Wednesday, August 29, 2007

Octopus Cookery

What you may not realize about octopus is that it needs to be pre-cooked for approx-imately 1 to 2 hours (depending on your method) before it becomes edible. Octopus, apparently, is a tough meat.

When I purchased my first octopus, really just a lone tentacle (enough for a single girl), I imagined that it was something like squid, which I have also never cooked. However, I have a distinct sense of how one cooks squid and no one has ever disabused me of this notion. Squid, in my mind, is cooked on a grill, quickly and with minimal fuss. This method is easily adaptable to a sautee pan at home, with a little olive oil and maybe a splash of white wine.

Having purchased my first octopus tentacle at my local fish market, I was ready to sautee myself a little octopus to accompany a salad of arugula and tomato with a lemon caper vinaigrette. With uncharacteristic caution, I checked the internet to ensure that I was correct in my views about octopus cookery. This is where I learned about the pre-cooking. That night, I ate bread and cheese.

I was prepared the next evening, however, and returned home sufficiently early to pre-cook the octopus. I tossed it in a pot with a few pieces of lemon and onion, left it on simmer and retreated to my computer to entertain myself for the next hour or two before my dinner was ready. Well, one thing led to another, and before I knew it more than an hour had passed without me having checked on my tentacle. When I did finally get myself into the kitchen, the water had completely evaporated from the pot, leaving a rock solid layer of brimstone on the bottom. The effect was somewhere between poaching and barbecuing and the octopus was delicious. I would recommend the method, but for the expense of purchasing a new pot.

Subsequently, I tried my first ever "melt in your mouth" octopus at Carballeira (c/Reina Cristina 3 (between the Borne and the Old Port), tel: 933 10 10 06). Go with someone you know and love as the lighting is a little searing for a first date.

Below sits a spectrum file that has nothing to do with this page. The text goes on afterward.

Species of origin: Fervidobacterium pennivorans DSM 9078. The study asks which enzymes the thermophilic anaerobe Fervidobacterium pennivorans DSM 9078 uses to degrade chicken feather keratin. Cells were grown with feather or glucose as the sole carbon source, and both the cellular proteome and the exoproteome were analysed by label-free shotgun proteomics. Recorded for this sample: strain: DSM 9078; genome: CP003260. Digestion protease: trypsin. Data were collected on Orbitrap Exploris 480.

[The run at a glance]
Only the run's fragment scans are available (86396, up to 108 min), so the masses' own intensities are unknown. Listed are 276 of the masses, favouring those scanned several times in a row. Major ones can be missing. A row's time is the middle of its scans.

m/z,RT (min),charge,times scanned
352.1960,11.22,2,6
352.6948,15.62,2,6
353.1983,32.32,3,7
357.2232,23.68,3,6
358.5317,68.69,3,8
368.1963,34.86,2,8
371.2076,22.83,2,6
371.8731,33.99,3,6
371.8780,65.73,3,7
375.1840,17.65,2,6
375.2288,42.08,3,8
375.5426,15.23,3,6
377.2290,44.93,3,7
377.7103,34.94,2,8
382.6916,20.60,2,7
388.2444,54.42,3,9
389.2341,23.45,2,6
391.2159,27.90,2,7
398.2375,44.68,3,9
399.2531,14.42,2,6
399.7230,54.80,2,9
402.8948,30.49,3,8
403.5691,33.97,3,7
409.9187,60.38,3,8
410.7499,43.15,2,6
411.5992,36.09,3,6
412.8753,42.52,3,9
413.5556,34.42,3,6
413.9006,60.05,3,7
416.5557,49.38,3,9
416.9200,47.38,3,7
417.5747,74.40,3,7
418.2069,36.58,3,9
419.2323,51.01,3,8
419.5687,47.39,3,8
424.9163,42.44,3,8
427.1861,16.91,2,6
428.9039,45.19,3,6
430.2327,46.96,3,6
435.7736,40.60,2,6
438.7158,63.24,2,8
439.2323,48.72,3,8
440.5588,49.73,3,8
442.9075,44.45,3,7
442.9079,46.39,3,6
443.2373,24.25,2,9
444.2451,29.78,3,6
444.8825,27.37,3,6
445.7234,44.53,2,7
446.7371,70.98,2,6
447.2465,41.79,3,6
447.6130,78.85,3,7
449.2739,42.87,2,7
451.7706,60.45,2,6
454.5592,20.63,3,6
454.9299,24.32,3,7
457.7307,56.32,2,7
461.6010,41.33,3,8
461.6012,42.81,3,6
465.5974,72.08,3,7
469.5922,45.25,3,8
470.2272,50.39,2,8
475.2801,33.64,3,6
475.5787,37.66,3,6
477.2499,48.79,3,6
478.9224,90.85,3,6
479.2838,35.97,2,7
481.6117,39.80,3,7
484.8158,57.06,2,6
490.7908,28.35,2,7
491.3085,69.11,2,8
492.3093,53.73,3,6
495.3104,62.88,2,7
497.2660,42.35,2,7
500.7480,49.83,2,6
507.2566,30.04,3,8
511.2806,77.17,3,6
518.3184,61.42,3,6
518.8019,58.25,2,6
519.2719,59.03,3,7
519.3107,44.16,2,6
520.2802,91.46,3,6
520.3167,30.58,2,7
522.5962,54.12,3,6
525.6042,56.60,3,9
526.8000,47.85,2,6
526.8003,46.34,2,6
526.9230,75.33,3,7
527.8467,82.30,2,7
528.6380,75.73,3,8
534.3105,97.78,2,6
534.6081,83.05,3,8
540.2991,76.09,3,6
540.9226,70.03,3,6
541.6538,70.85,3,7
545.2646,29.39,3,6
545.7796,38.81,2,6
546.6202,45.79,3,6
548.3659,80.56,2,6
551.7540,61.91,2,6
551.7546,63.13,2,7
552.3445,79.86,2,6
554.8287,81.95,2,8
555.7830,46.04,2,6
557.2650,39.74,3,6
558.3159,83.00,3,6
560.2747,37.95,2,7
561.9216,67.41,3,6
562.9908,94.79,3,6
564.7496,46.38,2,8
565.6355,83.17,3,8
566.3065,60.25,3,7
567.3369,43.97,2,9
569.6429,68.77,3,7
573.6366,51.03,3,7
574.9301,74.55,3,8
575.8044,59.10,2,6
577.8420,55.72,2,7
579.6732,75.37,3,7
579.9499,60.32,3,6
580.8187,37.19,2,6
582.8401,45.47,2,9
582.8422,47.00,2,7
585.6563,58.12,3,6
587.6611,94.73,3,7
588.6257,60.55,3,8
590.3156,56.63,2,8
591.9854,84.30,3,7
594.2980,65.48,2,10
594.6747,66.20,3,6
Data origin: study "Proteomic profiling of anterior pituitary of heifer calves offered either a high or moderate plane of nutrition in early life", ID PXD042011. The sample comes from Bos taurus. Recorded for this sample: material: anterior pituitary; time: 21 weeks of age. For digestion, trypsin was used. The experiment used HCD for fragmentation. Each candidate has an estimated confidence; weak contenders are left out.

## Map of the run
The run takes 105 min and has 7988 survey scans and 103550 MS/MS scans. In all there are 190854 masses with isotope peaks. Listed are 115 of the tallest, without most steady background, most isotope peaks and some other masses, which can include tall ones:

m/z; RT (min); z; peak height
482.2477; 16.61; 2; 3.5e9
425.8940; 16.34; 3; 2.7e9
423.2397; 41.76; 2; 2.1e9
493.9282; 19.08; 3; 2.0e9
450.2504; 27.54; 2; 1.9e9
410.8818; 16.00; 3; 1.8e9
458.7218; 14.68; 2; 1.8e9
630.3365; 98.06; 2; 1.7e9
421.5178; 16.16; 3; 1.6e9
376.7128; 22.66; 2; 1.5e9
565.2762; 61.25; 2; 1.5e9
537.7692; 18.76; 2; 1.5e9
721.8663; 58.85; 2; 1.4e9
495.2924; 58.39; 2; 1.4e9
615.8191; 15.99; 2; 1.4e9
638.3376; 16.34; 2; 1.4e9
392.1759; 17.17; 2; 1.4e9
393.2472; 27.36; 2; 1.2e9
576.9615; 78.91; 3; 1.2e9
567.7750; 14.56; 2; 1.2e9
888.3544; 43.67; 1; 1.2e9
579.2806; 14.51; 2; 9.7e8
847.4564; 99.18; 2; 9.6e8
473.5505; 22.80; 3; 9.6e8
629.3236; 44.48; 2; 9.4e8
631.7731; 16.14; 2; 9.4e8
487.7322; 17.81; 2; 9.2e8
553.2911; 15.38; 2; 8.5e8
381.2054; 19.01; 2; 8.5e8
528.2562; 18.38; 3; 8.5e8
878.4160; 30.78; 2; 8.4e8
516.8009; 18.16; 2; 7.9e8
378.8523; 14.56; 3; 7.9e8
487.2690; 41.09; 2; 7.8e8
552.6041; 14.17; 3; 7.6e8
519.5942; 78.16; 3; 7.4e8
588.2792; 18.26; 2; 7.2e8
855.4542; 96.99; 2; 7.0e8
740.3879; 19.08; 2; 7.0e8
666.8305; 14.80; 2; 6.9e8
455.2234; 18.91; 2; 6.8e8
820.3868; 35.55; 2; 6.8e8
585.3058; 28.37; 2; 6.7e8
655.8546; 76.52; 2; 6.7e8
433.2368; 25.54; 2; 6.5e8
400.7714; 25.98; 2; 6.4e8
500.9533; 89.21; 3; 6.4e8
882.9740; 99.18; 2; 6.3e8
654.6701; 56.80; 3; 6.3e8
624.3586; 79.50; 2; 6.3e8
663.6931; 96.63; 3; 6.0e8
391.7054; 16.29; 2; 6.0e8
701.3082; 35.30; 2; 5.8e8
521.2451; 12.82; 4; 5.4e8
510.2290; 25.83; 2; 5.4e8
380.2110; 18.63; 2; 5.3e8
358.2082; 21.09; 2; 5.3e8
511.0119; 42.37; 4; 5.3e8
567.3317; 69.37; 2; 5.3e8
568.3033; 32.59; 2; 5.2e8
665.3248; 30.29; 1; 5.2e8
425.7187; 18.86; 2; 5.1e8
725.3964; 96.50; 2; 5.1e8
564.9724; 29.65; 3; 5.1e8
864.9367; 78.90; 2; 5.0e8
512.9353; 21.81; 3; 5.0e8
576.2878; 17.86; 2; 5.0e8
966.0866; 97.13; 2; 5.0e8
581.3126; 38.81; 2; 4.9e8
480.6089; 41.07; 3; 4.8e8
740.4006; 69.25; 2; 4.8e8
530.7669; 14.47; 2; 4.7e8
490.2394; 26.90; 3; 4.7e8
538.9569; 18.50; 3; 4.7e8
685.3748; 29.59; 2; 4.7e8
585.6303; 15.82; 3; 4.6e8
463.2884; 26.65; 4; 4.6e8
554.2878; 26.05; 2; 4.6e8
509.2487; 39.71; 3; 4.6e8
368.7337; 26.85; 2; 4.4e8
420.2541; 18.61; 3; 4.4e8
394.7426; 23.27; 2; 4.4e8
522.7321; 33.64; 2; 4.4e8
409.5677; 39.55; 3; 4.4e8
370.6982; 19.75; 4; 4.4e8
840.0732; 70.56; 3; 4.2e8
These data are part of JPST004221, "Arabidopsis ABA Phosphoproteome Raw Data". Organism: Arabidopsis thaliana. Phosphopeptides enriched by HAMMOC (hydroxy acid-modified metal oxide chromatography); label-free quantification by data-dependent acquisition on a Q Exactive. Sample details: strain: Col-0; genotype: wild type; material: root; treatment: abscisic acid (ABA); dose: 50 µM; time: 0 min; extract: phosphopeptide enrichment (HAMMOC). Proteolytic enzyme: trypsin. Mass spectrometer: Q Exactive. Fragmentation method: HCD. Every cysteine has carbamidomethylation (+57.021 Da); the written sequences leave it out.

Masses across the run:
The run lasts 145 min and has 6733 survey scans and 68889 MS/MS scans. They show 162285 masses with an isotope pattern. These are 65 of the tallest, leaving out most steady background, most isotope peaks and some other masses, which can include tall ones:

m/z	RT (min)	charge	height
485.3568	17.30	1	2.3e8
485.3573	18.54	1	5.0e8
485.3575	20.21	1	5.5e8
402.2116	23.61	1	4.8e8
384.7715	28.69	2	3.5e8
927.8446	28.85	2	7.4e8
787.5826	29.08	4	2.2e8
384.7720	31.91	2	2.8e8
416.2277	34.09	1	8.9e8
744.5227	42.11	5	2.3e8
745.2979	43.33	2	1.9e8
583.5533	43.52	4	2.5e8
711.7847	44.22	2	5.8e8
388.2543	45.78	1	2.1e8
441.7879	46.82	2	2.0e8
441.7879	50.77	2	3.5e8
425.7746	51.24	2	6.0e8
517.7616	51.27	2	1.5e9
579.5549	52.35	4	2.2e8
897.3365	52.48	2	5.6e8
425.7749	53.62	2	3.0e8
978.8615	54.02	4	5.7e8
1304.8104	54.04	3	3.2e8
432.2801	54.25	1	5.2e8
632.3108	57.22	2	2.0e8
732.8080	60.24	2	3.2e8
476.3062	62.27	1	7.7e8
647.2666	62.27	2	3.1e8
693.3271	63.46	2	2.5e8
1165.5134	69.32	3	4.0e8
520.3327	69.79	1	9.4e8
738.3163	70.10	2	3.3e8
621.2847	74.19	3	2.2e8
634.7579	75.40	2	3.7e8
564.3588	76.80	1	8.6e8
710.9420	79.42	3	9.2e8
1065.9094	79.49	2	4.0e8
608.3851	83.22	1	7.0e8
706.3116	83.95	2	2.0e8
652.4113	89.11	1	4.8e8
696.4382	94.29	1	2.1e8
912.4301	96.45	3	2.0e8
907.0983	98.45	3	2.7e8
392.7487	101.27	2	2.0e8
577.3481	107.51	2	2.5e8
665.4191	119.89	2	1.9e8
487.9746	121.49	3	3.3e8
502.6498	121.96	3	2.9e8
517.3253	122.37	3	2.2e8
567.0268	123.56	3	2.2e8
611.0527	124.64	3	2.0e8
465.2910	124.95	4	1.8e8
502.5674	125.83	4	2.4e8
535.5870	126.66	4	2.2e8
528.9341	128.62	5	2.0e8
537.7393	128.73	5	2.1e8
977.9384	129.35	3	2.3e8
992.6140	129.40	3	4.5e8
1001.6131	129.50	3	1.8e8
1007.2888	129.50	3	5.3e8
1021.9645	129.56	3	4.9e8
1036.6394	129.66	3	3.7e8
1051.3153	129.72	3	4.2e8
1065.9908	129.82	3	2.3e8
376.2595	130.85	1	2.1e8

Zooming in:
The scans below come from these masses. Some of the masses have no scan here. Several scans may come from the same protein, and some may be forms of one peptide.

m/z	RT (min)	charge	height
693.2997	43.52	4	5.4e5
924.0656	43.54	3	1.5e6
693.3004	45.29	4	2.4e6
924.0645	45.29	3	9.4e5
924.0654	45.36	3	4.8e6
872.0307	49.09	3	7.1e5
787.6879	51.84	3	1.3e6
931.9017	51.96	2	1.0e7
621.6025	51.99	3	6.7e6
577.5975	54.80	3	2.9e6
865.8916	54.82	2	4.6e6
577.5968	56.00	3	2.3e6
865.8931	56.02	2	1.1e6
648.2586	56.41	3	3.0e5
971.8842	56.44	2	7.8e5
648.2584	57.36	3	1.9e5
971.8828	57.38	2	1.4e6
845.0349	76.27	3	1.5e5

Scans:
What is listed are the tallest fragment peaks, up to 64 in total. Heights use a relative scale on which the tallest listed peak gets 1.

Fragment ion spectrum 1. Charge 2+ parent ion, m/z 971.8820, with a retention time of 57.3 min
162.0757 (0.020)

Monday, August 27, 2007

Figs In Flagrante

If figs were sex, the ones available in Canada would be the equivalent of your Wednesday night appointment with a spouse of 20 years. You're not necessarily going to skip it, but let's face it, it's not really what you dream about.

In August, in Spain, the figs are those of your most indecent fantasies. Voluptuous and drippingly sweet. The parting of the dense purple interior, pure eros. Enough to make a single girl melt a little.

On my daily walk through the market, the figs are lined up in the stalls like dancing girls waiting to be picked: the lithe dark ones within reach of every wallet and the plumper green at twice the price. I buy a selection every morning, enough for the day. Figs, like women, don't wait well. Nor, God forbid, should they ever be exposed to the cold.

If, by dinner time, there are still a few available, I lie them in quarters on a bed of baby arugula, pair each with a piece of queso de cabra (a Spanish goat cheese, more firm and to the point than a French chevre), marry the whole with some thick balsamic vinegar and finish with leisurely streams of rosemary honey. Then I swoon a little, trying not to spill my rioja as I go.